Thursday, February 18, 2010

Rant #197: I Need My Mail!

In today's world, email has seemingly taken over from old fashioned snail mail as the easiest way to communicate one's feelings. And unlike a standard letter, the writer can write this up and send it out and have it received almost instantly.

The same goes for paying bills. One push of a button, and payment is made. It certainly is quicker than mailing out your payment.

And it doesn't cost the price of a stamp to send out these things, either.

But wait! There is a certain charm in using regular postal mail as opposed to electronic mail that needs to be addressed.

Certainly, now that the post office is pushing to cut standard mail delivery by one day per week, the public must speak up against such mail malice.

The postal service's take on this is that they are continuing to cut annual losses that they trace to the increased use of electronic mail by the general public. For instance, their first quarter loss was $297 million, and since it reports a loss each quarter, if you add everything up, they are losing money hand over fist.

And people are losing patience with regular mail, as evidenced by the 8.9 percent drop in mail volume.

I like getting mail. I hate getting bills, but I like getting mail. I like reaching into my mailbox and pulling out envelopes filled with offers, announcements, garbage, and, of course, correspondence.

My grandfather worked for the post office during the Depression. He was a postal inspector, looking for who knows what, and he packed a gun.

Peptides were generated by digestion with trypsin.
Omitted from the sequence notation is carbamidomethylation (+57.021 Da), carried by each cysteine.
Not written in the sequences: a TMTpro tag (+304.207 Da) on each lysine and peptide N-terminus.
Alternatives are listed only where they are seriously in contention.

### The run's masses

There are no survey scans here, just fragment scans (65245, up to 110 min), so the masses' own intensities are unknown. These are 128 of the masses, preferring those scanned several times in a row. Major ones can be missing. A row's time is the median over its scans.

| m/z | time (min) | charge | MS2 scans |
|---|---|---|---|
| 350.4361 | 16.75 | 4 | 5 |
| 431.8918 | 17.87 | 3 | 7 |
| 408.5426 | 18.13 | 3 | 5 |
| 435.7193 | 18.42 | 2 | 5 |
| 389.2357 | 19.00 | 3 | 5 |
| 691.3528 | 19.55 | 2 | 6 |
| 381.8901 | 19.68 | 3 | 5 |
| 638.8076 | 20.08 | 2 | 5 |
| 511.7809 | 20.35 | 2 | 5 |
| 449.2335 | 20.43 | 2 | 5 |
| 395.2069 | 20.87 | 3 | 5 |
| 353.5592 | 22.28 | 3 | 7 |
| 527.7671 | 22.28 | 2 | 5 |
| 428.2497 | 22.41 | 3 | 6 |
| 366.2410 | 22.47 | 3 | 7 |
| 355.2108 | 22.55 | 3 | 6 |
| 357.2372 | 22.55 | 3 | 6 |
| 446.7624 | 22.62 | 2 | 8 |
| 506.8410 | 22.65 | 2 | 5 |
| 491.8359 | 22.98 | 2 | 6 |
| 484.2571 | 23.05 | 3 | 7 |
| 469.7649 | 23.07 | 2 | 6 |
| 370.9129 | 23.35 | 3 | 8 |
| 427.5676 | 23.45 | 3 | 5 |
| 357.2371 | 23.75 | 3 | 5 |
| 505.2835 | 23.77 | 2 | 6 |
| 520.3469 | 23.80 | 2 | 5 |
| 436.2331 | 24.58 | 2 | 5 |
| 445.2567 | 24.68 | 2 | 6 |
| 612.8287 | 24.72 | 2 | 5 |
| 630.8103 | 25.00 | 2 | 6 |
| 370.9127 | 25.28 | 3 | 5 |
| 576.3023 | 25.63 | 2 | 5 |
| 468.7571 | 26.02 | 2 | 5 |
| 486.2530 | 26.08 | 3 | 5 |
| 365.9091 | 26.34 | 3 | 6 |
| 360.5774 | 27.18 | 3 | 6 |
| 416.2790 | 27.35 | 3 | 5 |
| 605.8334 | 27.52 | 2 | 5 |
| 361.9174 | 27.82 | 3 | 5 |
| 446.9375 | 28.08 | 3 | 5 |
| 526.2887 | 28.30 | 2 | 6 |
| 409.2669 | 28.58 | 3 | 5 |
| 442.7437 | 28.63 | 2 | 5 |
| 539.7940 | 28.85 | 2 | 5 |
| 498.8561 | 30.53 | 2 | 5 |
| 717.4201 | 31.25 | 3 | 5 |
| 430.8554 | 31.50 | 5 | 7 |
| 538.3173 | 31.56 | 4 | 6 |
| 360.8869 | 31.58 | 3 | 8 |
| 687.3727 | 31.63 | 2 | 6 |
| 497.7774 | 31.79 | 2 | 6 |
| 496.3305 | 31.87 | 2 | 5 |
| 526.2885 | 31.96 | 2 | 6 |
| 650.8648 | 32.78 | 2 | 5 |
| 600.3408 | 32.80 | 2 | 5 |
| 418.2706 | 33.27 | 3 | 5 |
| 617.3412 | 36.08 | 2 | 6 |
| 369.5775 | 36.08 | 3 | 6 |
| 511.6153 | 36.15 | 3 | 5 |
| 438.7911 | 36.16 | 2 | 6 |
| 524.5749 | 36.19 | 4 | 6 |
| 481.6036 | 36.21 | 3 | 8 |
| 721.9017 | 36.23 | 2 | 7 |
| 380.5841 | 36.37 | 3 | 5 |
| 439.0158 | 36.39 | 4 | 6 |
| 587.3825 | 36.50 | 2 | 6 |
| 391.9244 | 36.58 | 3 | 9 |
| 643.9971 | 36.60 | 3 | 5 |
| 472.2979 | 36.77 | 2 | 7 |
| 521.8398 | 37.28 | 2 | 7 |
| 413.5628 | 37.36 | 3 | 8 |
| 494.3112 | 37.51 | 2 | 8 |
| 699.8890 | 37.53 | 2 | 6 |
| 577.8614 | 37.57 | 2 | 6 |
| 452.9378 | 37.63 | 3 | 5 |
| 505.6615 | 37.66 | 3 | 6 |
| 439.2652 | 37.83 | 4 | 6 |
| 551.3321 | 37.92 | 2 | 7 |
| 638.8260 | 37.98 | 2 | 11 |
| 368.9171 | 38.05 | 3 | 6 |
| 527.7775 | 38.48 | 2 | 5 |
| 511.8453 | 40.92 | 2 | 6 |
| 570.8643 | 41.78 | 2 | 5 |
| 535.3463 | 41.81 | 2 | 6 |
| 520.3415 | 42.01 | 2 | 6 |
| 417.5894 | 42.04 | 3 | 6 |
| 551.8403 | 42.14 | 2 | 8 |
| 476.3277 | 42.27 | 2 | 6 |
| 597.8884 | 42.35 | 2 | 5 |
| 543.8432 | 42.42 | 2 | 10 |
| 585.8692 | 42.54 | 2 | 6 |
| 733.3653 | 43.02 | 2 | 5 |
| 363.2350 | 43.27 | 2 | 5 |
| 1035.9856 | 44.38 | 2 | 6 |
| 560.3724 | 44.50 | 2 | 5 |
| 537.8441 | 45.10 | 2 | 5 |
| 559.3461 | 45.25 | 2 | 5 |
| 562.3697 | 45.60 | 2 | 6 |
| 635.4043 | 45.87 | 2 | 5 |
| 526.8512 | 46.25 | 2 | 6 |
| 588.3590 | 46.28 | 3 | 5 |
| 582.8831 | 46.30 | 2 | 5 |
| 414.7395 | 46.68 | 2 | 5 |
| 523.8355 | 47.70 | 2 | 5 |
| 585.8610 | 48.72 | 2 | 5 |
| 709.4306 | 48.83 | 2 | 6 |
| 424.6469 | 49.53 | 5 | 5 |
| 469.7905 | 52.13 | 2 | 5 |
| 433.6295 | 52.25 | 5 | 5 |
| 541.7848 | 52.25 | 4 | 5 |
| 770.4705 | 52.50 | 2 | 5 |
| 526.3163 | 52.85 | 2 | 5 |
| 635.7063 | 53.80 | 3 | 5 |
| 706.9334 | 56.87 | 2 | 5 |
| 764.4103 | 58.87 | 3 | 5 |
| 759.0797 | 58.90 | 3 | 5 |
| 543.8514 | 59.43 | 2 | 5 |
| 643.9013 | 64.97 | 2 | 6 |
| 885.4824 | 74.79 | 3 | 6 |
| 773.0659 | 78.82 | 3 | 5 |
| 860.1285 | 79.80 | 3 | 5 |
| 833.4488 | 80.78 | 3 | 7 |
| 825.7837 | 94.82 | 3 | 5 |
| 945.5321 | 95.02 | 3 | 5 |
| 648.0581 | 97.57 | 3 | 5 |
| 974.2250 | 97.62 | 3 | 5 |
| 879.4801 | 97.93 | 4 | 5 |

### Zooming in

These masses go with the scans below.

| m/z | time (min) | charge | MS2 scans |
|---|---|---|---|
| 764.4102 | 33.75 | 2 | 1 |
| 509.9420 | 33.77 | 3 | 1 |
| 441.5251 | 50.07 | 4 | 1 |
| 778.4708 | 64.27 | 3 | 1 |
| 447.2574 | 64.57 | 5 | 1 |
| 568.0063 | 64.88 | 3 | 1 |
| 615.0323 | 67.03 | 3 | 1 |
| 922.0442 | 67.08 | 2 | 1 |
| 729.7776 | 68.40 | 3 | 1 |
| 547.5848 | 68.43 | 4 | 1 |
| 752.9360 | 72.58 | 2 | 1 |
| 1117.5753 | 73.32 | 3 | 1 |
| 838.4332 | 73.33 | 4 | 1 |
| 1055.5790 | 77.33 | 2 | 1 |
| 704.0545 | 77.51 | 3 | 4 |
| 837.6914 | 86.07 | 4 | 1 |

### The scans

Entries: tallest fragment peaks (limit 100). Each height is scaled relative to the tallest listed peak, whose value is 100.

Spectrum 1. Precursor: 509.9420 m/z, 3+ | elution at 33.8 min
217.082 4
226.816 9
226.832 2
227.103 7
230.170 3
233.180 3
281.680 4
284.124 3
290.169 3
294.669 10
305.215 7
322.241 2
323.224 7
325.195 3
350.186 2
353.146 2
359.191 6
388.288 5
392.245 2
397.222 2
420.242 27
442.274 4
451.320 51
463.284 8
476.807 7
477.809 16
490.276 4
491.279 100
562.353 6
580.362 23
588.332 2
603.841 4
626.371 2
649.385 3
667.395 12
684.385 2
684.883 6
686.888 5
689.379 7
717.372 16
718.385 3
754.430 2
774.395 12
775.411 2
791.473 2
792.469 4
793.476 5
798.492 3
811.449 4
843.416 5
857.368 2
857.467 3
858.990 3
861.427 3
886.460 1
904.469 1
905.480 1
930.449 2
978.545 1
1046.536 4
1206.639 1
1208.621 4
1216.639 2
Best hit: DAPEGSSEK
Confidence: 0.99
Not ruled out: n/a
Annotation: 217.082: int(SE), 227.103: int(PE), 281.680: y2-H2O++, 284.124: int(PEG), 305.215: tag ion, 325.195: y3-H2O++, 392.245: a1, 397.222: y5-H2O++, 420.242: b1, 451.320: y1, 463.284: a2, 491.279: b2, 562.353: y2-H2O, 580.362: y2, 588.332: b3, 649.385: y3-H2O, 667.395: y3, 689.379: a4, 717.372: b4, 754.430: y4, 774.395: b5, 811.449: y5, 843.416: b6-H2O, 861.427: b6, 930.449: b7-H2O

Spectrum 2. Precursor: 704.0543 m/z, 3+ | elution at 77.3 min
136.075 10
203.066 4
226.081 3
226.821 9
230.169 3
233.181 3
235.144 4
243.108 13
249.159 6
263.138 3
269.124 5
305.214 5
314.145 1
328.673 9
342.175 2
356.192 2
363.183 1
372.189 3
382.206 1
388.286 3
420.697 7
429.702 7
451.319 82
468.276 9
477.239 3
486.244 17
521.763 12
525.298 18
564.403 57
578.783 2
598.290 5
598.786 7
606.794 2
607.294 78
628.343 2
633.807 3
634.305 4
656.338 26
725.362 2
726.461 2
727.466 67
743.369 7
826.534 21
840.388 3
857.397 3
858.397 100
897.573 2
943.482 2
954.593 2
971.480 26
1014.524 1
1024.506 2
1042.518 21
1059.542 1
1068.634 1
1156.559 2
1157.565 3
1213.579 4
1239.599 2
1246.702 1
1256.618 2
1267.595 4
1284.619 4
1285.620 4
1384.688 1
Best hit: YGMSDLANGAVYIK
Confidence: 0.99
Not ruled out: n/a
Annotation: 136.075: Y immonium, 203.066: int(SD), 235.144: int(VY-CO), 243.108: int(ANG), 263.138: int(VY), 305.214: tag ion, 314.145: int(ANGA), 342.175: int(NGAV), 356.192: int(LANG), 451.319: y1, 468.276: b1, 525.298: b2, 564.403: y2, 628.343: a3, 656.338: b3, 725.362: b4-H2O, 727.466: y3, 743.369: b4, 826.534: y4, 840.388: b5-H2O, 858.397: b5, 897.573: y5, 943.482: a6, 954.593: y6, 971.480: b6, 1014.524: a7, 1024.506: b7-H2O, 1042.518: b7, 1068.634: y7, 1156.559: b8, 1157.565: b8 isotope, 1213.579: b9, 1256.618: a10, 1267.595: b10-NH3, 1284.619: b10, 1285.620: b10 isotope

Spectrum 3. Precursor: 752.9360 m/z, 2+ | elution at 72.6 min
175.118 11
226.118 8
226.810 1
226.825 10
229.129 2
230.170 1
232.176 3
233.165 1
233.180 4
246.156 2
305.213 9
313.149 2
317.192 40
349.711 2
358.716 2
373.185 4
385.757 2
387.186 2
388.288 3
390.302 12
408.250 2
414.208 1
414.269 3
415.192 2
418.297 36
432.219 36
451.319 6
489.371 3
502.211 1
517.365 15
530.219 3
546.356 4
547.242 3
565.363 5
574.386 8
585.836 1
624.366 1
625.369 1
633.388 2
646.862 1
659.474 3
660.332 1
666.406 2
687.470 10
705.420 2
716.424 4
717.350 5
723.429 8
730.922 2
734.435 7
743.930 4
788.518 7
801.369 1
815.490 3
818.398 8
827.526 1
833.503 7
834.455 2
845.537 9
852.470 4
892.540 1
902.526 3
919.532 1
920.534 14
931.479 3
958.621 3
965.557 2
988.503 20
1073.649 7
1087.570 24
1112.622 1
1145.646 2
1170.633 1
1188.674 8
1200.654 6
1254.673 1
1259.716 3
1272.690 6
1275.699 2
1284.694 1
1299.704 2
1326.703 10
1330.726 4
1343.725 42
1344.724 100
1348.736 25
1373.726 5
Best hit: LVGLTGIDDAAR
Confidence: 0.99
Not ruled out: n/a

The post office has changed greatly since those years. Customer service is poor, and how many times have you stood on a line in a post office to get stamps and there is just one attendant handling a line that goes out the door?

But I like standard mail, and I like getting it six days a week.

To take away one day of service will not save scads of money, but it will even further lessen the need for standard mail.

I hope this proposal is shot down.

Of course, if it is, stamps will probably approach 50 cents apiece, but I guess I would be willing to pay it if it kept mail coming to my home Monday through Saturday.


  1. Electronic progress has affected more than just the post office. Consider a chump like me who doesn't want or have a cell phone. Once or twice a year I might need to communicate while away from home but good luck in finding a pay phone within 5 miles of your location. The cell phone explosion has practically eliminated them from today's landscape.

  2. I have a cell phone, but I rarely use it. You are right, though. Pay phone might go the way of 8-track tapes in a few years.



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